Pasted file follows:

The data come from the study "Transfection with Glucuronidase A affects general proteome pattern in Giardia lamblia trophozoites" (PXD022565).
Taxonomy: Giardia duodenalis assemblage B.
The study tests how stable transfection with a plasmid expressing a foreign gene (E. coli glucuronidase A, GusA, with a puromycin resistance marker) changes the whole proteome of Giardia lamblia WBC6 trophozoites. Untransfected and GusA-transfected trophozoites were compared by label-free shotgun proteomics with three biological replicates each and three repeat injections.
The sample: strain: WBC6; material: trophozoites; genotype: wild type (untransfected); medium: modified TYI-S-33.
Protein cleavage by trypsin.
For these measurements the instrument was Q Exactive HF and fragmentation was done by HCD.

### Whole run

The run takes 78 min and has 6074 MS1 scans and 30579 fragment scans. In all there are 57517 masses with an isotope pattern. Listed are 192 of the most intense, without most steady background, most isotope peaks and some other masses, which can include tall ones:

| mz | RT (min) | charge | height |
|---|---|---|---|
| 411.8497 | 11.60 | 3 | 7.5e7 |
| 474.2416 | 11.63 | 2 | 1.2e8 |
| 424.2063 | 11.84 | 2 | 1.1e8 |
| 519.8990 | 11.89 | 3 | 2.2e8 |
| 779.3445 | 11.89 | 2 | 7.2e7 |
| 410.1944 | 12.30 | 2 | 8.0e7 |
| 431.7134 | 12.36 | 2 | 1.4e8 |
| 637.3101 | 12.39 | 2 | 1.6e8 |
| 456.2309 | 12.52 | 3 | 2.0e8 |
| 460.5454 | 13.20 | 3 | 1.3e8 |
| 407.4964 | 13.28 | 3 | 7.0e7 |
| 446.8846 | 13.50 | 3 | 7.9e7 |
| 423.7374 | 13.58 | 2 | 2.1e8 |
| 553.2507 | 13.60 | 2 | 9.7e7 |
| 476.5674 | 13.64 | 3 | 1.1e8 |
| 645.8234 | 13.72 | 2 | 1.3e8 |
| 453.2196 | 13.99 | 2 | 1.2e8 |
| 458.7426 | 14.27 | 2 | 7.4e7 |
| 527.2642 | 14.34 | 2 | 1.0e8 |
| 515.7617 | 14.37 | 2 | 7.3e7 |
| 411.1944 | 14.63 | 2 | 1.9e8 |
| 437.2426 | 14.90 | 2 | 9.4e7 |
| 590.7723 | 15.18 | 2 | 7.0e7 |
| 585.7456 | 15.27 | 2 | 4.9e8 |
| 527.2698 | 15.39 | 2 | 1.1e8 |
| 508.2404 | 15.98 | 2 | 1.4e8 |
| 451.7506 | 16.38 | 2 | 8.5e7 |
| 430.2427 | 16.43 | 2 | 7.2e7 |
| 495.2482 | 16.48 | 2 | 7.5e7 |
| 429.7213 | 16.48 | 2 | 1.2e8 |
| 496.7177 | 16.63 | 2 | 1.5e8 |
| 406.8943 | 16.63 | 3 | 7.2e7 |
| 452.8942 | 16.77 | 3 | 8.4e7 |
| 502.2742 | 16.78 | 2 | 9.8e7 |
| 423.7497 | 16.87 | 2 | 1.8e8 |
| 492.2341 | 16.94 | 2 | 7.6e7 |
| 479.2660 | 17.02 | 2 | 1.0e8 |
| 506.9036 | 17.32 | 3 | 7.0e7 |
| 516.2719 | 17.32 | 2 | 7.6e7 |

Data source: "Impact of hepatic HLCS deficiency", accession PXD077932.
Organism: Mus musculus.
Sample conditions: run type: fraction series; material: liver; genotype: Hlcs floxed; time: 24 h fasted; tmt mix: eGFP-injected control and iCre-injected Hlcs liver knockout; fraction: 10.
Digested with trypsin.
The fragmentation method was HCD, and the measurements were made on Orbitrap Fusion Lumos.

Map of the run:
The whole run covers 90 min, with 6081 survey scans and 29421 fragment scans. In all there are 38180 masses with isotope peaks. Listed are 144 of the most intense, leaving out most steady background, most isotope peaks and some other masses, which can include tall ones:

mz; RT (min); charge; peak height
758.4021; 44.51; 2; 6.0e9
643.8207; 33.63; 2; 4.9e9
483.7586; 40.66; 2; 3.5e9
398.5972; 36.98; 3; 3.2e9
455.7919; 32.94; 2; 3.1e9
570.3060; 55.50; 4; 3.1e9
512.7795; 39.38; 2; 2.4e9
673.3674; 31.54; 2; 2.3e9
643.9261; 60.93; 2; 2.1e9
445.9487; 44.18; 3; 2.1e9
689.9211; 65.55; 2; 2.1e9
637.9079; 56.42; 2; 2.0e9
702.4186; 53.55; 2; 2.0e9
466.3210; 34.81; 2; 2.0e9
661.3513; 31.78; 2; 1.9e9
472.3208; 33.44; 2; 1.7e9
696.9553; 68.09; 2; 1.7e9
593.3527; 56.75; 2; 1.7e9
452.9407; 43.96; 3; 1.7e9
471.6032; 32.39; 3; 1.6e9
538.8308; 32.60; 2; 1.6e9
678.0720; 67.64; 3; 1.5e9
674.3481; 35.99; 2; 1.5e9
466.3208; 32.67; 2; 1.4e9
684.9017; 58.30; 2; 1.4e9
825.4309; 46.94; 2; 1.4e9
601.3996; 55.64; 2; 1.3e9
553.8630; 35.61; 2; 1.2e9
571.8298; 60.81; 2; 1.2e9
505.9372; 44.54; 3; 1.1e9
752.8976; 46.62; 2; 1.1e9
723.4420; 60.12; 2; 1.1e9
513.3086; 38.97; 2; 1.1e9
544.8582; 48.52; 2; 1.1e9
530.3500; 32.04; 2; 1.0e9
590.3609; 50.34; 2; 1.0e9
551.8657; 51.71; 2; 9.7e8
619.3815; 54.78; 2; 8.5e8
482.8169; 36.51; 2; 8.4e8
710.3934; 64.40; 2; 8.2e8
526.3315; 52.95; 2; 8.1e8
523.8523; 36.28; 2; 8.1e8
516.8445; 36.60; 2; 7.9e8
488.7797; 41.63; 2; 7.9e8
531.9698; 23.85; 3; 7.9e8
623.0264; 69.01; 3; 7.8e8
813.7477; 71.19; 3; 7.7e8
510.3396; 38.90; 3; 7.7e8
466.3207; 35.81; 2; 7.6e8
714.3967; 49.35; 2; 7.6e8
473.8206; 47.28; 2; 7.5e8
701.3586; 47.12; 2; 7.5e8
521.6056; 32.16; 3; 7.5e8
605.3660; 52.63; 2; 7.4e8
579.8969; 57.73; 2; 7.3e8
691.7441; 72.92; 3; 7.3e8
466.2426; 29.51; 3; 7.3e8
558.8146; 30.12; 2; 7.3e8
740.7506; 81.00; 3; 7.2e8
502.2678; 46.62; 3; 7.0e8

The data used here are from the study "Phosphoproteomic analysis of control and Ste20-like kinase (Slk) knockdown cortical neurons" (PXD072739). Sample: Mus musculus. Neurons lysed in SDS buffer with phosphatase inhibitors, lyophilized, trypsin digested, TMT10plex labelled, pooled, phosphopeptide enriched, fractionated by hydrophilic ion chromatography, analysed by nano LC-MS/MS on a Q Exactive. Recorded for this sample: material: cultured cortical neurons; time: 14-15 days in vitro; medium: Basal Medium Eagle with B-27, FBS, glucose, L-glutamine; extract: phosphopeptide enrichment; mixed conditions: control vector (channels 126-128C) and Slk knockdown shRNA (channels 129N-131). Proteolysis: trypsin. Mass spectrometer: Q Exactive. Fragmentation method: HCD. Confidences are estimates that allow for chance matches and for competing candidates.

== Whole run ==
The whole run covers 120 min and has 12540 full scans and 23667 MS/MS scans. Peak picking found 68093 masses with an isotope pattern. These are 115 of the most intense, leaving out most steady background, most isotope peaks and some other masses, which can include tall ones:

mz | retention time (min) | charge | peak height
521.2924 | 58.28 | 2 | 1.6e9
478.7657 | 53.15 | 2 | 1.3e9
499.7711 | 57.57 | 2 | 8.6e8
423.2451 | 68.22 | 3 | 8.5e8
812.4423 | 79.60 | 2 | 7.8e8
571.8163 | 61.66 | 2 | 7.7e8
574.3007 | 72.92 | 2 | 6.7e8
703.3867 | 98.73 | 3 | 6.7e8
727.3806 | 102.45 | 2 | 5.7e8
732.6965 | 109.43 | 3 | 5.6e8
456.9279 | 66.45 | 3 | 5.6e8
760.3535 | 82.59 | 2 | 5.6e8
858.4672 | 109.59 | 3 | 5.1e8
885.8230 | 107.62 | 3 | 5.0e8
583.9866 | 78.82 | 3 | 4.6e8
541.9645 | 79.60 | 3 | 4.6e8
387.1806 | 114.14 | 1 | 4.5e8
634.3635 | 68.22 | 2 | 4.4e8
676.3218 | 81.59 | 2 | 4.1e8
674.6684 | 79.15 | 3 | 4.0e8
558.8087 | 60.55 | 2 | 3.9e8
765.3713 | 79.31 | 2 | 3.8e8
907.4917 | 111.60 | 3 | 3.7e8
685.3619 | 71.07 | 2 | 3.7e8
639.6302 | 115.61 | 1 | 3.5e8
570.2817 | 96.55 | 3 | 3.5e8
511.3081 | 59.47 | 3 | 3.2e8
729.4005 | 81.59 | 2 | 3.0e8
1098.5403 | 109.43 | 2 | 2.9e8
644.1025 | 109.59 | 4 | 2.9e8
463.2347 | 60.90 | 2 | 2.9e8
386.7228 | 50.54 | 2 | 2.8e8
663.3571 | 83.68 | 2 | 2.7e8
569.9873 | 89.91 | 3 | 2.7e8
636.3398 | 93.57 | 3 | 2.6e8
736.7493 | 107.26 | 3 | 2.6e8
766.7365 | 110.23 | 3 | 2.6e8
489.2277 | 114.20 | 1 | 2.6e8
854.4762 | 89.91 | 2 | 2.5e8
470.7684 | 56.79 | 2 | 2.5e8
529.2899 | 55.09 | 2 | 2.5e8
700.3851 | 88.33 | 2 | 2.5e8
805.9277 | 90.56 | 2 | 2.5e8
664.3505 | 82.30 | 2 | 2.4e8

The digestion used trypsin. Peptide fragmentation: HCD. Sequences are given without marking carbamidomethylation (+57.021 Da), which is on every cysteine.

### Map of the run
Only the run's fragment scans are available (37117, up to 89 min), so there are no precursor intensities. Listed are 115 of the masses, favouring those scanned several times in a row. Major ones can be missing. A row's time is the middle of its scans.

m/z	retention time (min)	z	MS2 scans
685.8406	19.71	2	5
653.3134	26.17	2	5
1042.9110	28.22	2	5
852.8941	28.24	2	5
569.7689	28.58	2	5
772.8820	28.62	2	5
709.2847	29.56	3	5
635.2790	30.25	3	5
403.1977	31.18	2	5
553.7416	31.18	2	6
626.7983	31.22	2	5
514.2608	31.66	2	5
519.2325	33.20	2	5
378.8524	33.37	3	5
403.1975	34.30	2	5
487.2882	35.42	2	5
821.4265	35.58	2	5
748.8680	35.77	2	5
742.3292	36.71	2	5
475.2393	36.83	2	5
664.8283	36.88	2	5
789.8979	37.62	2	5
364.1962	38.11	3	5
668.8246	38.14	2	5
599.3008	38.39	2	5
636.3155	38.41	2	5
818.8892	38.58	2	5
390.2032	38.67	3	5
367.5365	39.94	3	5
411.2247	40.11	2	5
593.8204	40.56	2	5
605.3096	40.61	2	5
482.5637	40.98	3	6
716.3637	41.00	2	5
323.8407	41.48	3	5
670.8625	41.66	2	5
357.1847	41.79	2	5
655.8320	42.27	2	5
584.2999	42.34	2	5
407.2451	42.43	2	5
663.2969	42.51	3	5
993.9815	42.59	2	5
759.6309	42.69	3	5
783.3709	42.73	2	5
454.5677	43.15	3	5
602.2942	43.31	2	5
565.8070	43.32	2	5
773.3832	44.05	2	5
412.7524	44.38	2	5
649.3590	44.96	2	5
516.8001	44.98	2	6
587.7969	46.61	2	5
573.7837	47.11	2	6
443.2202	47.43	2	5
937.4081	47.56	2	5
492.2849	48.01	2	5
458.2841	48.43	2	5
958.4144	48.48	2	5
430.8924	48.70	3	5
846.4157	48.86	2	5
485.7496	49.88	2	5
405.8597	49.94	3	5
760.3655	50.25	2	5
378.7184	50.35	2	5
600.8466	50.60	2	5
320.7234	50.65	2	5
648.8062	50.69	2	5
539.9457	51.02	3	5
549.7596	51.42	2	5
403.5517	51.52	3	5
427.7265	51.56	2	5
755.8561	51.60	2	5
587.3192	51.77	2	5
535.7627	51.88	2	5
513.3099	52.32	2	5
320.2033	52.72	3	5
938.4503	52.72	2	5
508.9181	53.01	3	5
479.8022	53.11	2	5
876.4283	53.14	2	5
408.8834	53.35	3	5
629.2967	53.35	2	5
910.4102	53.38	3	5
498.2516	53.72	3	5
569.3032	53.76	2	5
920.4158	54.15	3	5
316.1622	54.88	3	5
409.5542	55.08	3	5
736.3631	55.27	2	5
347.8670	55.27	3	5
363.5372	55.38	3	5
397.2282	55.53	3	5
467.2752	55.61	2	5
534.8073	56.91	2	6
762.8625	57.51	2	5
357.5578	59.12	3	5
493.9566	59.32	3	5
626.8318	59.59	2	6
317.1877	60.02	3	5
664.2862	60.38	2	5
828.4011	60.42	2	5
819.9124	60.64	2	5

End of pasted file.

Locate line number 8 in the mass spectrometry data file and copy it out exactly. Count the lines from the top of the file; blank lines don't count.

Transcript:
The run takes 78 min and has 6074 MS1 scans and 30579 fragment scans. In all there are 57517 masses with an isotope pattern. Listed are 192 of the most intense, without most steady background, most isotope peaks and some other masses, which can include tall ones: